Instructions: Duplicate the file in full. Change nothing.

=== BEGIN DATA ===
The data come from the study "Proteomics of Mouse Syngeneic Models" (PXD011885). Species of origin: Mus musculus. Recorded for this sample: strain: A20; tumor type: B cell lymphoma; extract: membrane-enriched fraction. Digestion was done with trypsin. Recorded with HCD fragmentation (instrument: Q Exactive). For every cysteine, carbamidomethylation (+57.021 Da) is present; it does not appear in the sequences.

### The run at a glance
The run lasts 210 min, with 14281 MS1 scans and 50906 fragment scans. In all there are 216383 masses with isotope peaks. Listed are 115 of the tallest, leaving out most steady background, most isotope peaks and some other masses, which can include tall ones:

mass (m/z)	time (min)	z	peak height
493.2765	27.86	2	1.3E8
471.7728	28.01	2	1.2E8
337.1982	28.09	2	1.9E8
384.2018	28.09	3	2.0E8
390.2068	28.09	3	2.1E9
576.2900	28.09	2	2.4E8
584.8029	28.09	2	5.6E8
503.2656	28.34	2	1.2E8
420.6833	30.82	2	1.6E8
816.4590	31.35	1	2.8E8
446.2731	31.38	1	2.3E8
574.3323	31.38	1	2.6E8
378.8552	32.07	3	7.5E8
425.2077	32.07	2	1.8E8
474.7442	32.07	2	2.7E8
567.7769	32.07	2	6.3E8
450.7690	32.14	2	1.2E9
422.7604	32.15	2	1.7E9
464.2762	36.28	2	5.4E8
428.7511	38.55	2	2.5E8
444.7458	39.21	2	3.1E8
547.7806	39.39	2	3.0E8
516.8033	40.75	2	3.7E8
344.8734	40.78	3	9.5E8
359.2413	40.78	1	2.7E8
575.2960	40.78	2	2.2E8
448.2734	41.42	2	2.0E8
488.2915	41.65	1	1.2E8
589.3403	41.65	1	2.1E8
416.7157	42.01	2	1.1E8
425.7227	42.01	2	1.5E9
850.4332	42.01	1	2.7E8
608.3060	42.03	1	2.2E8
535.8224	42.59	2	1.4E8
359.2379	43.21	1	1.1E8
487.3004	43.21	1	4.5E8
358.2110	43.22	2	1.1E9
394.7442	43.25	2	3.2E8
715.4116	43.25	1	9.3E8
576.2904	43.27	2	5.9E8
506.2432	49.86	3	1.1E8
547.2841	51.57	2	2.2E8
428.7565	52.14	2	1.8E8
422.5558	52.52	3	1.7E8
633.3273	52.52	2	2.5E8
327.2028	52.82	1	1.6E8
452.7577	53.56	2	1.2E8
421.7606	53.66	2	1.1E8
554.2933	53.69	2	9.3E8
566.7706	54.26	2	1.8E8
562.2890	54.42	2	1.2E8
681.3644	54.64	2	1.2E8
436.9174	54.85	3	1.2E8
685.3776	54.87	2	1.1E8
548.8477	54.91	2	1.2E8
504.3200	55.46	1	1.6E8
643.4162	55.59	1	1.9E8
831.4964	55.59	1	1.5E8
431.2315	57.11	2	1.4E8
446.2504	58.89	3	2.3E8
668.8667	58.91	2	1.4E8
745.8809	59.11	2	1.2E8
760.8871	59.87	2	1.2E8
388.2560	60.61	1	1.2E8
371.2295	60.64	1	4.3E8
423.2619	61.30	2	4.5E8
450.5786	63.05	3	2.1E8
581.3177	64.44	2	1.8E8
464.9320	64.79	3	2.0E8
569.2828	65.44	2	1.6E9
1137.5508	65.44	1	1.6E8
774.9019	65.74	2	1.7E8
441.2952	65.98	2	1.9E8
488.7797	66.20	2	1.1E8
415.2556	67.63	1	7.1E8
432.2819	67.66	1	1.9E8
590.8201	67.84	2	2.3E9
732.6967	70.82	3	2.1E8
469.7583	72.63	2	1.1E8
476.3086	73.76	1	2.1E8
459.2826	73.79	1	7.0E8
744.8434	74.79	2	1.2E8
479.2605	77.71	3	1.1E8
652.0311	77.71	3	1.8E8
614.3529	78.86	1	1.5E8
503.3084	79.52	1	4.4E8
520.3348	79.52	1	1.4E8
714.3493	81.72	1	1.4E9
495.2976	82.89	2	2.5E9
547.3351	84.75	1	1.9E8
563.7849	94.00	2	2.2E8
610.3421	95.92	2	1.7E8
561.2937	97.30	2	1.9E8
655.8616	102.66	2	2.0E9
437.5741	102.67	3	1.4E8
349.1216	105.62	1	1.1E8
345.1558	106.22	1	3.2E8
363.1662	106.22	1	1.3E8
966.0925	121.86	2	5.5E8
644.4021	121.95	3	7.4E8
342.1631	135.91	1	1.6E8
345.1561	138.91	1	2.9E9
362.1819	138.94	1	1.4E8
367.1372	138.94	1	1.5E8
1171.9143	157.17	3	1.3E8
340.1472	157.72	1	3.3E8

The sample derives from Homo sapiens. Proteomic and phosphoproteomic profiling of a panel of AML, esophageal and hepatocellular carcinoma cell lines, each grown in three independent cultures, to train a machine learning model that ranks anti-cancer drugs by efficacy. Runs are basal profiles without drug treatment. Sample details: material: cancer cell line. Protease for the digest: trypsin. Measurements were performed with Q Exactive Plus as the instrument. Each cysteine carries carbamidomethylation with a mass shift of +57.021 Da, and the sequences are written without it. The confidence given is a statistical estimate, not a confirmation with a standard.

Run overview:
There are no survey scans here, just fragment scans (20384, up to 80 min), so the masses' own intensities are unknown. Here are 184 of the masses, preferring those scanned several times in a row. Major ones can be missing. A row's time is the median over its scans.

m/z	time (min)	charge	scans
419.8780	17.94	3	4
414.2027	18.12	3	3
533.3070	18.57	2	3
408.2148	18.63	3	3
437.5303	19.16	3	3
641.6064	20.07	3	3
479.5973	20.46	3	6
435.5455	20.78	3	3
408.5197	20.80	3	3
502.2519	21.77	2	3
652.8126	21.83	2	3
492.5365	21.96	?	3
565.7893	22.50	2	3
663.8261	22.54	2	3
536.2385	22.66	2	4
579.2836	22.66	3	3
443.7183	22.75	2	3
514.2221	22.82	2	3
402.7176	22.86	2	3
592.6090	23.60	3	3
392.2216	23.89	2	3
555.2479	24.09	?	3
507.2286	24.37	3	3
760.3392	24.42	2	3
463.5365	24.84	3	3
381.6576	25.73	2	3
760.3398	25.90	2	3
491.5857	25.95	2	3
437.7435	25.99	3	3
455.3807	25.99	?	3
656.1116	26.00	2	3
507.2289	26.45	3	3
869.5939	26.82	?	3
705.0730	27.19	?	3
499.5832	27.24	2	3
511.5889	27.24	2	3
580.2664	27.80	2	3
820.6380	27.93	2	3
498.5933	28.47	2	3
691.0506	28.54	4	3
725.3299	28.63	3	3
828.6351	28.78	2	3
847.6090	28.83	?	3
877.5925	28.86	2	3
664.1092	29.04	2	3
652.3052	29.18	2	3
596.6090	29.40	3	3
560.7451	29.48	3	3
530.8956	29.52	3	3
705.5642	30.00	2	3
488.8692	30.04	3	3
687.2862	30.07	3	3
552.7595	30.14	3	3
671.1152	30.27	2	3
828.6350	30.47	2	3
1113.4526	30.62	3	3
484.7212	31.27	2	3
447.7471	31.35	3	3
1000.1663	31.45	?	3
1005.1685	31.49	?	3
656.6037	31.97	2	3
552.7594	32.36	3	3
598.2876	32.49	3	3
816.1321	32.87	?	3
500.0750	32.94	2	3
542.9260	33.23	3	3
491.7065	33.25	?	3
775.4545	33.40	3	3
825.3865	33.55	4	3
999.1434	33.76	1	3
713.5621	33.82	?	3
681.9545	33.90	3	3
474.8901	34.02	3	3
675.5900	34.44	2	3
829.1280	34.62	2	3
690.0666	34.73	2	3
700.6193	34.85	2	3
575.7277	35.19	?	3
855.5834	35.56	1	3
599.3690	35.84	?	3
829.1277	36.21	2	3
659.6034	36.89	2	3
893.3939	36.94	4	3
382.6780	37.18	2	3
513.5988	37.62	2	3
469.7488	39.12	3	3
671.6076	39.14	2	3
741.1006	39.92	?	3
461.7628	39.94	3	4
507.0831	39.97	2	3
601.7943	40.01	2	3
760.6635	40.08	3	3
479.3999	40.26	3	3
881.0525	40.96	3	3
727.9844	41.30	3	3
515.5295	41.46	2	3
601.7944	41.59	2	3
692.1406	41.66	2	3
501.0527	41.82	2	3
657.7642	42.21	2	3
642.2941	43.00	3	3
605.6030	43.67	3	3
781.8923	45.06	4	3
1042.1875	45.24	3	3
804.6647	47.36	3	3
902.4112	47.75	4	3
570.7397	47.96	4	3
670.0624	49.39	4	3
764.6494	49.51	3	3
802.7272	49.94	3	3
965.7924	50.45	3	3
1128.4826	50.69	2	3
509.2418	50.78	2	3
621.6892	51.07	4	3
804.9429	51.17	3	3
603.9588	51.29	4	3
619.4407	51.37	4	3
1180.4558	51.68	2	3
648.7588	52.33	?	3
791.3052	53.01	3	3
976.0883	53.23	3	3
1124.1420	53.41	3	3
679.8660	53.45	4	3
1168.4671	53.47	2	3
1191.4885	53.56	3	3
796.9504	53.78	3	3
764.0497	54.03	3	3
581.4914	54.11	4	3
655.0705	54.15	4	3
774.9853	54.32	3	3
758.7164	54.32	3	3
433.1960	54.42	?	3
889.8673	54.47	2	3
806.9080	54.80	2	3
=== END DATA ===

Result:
The data come from the study "Proteomics of Mouse Syngeneic Models" (PXD011885). Species of origin: Mus musculus. Recorded for this sample: strain: A20; tumor type: B cell lymphoma; extract: membrane-enriched fraction. Digestion was done with trypsin. Recorded with HCD fragmentation (instrument: Q Exactive). For every cysteine, carbamidomethylation (+57.021 Da) is present; it does not appear in the sequences.

### The run at a glance
The run lasts 210 min, with 14281 MS1 scans and 50906 fragment scans. In all there are 216383 masses with isotope peaks. Listed are 115 of the tallest, leaving out most steady background, most isotope peaks and some other masses, which can include tall ones:

mass (m/z)	time (min)	z	peak height
493.2765	27.86	2	1.3E8
471.7728	28.01	2	1.2E8
337.1982	28.09	2	1.9E8
384.2018	28.09	3	2.0E8
390.2068	28.09	3	2.1E9
576.2900	28.09	2	2.4E8
584.8029	28.09	2	5.6E8
503.2656	28.34	2	1.2E8
420.6833	30.82	2	1.6E8
816.4590	31.35	1	2.8E8
446.2731	31.38	1	2.3E8
574.3323	31.38	1	2.6E8
378.8552	32.07	3	7.5E8
425.2077	32.07	2	1.8E8
474.7442	32.07	2	2.7E8
567.7769	32.07	2	6.3E8
450.7690	32.14	2	1.2E9
422.7604	32.15	2	1.7E9
464.2762	36.28	2	5.4E8
428.7511	38.55	2	2.5E8
444.7458	39.21	2	3.1E8
547.7806	39.39	2	3.0E8
516.8033	40.75	2	3.7E8
344.8734	40.78	3	9.5E8
359.2413	40.78	1	2.7E8
575.2960	40.78	2	2.2E8
448.2734	41.42	2	2.0E8
488.2915	41.65	1	1.2E8
589.3403	41.65	1	2.1E8
416.7157	42.01	2	1.1E8
425.7227	42.01	2	1.5E9
850.4332	42.01	1	2.7E8
608.3060	42.03	1	2.2E8
535.8224	42.59	2	1.4E8
359.2379	43.21	1	1.1E8
487.3004	43.21	1	4.5E8
358.2110	43.22	2	1.1E9
394.7442	43.25	2	3.2E8
715.4116	43.25	1	9.3E8
576.2904	43.27	2	5.9E8
506.2432	49.86	3	1.1E8
547.2841	51.57	2	2.2E8
428.7565	52.14	2	1.8E8
422.5558	52.52	3	1.7E8
633.3273	52.52	2	2.5E8
327.2028	52.82	1	1.6E8
452.7577	53.56	2	1.2E8
421.7606	53.66	2	1.1E8
554.2933	53.69	2	9.3E8
566.7706	54.26	2	1.8E8
562.2890	54.42	2	1.2E8
681.3644	54.64	2	1.2E8
436.9174	54.85	3	1.2E8
685.3776	54.87	2	1.1E8
548.8477	54.91	2	1.2E8
504.3200	55.46	1	1.6E8
643.4162	55.59	1	1.9E8
831.4964	55.59	1	1.5E8
431.2315	57.11	2	1.4E8
446.2504	58.89	3	2.3E8
668.8667	58.91	2	1.4E8
745.8809	59.11	2	1.2E8
760.8871	59.87	2	1.2E8
388.2560	60.61	1	1.2E8
371.2295	60.64	1	4.3E8
423.2619	61.30	2	4.5E8
450.5786	63.05	3	2.1E8
581.3177	64.44	2	1.8E8
464.9320	64.79	3	2.0E8
569.2828	65.44	2	1.6E9
1137.5508	65.44	1	1.6E8
774.9019	65.74	2	1.7E8
441.2952	65.98	2	1.9E8
488.7797	66.20	2	1.1E8
415.2556	67.63	1	7.1E8
432.2819	67.66	1	1.9E8
590.8201	67.84	2	2.3E9
732.6967	70.82	3	2.1E8
469.7583	72.63	2	1.1E8
476.3086	73.76	1	2.1E8
459.2826	73.79	1	7.0E8
744.8434	74.79	2	1.2E8
479.2605	77.71	3	1.1E8
652.0311	77.71	3	1.8E8
614.3529	78.86	1	1.5E8
503.3084	79.52	1	4.4E8
520.3348	79.52	1	1.4E8
714.3493	81.72	1	1.4E9
495.2976	82.89	2	2.5E9
547.3351	84.75	1	1.9E8
563.7849	94.00	2	2.2E8
610.3421	95.92	2	1.7E8
561.2937	97.30	2	1.9E8
655.8616	102.66	2	2.0E9
437.5741	102.67	3	1.4E8
349.1216	105.62	1	1.1E8
345.1558	106.22	1	3.2E8
363.1662	106.22	1	1.3E8
966.0925	121.86	2	5.5E8
644.4021	121.95	3	7.4E8
342.1631	135.91	1	1.6E8
345.1561	138.91	1	2.9E9
362.1819	138.94	1	1.4E8
367.1372	138.94	1	1.5E8
1171.9143	157.17	3	1.3E8
340.1472	157.72	1	3.3E8

The sample derives from Homo sapiens. Proteomic and phosphoproteomic profiling of a panel of AML, esophageal and hepatocellular carcinoma cell lines, each grown in three independent cultures, to train a machine learning model that ranks anti-cancer drugs by efficacy. Runs are basal profiles without drug treatment. Sample details: material: cancer cell line. Protease for the digest: trypsin. Measurements were performed with Q Exactive Plus as the instrument. Each cysteine carries carbamidomethylation with a mass shift of +57.021 Da, and the sequences are written without it. The confidence given is a statistical estimate, not a confirmation with a standard.

Run overview:
There are no survey scans here, just fragment scans (20384, up to 80 min), so the masses' own intensities are unknown. Here are 184 of the masses, preferring those scanned several times in a row. Major ones can be missing. A row's time is the median over its scans.

m/z	time (min)	charge	scans
419.8780	17.94	3	4
414.2027	18.12	3	3
533.3070	18.57	2	3
408.2148	18.63	3	3
437.5303	19.16	3	3
641.6064	20.07	3	3
479.5973	20.46	3	6
435.5455	20.78	3	3
408.5197	20.80	3	3
502.2519	21.77	2	3
652.8126	21.83	2	3
492.5365	21.96	?	3
565.7893	22.50	2	3
663.8261	22.54	2	3
536.2385	22.66	2	4
579.2836	22.66	3	3
443.7183	22.75	2	3
514.2221	22.82	2	3
402.7176	22.86	2	3
592.6090	23.60	3	3
392.2216	23.89	2	3
555.2479	24.09	?	3
507.2286	24.37	3	3
760.3392	24.42	2	3
463.5365	24.84	3	3
381.6576	25.73	2	3
760.3398	25.90	2	3
491.5857	25.95	2	3
437.7435	25.99	3	3
455.3807	25.99	?	3
656.1116	26.00	2	3
507.2289	26.45	3	3
869.5939	26.82	?	3
705.0730	27.19	?	3
499.5832	27.24	2	3
511.5889	27.24	2	3
580.2664	27.80	2	3
820.6380	27.93	2	3
498.5933	28.47	2	3
691.0506	28.54	4	3
725.3299	28.63	3	3
828.6351	28.78	2	3
847.6090	28.83	?	3
877.5925	28.86	2	3
664.1092	29.04	2	3
652.3052	29.18	2	3
596.6090	29.40	3	3
560.7451	29.48	3	3
530.8956	29.52	3	3
705.5642	30.00	2	3
488.8692	30.04	3	3
687.2862	30.07	3	3
552.7595	30.14	3	3
671.1152	30.27	2	3
828.6350	30.47	2	3
1113.4526	30.62	3	3
484.7212	31.27	2	3
447.7471	31.35	3	3
1000.1663	31.45	?	3
1005.1685	31.49	?	3
656.6037	31.97	2	3
552.7594	32.36	3	3
598.2876	32.49	3	3
816.1321	32.87	?	3
500.0750	32.94	2	3
542.9260	33.23	3	3
491.7065	33.25	?	3
775.4545	33.40	3	3
825.3865	33.55	4	3
999.1434	33.76	1	3
713.5621	33.82	?	3
681.9545	33.90	3	3
474.8901	34.02	3	3
675.5900	34.44	2	3
829.1280	34.62	2	3
690.0666	34.73	2	3
700.6193	34.85	2	3
575.7277	35.19	?	3
855.5834	35.56	1	3
599.3690	35.84	?	3
829.1277	36.21	2	3
659.6034	36.89	2	3
893.3939	36.94	4	3
382.6780	37.18	2	3
513.5988	37.62	2	3
469.7488	39.12	3	3
671.6076	39.14	2	3
741.1006	39.92	?	3
461.7628	39.94	3	4
507.0831	39.97	2	3
601.7943	40.01	2	3
760.6635	40.08	3	3
479.3999	40.26	3	3
881.0525	40.96	3	3
727.9844	41.30	3	3
515.5295	41.46	2	3
601.7944	41.59	2	3
692.1406	41.66	2	3
501.0527	41.82	2	3
657.7642	42.21	2	3
642.2941	43.00	3	3
605.6030	43.67	3	3
781.8923	45.06	4	3
1042.1875	45.24	3	3
804.6647	47.36	3	3
902.4112	47.75	4	3
570.7397	47.96	4	3
670.0624	49.39	4	3
764.6494	49.51	3	3
802.7272	49.94	3	3
965.7924	50.45	3	3
1128.4826	50.69	2	3
509.2418	50.78	2	3
621.6892	51.07	4	3
804.9429	51.17	3	3
603.9588	51.29	4	3
619.4407	51.37	4	3
1180.4558	51.68	2	3
648.7588	52.33	?	3
791.3052	53.01	3	3
976.0883	53.23	3	3
1124.1420	53.41	3	3
679.8660	53.45	4	3
1168.4671	53.47	2	3
1191.4885	53.56	3	3
796.9504	53.78	3	3
764.0497	54.03	3	3
581.4914	54.11	4	3
655.0705	54.15	4	3
774.9853	54.32	3	3
758.7164	54.32	3	3
433.1960	54.42	?	3
889.8673	54.47	2	3
806.9080	54.80	2	3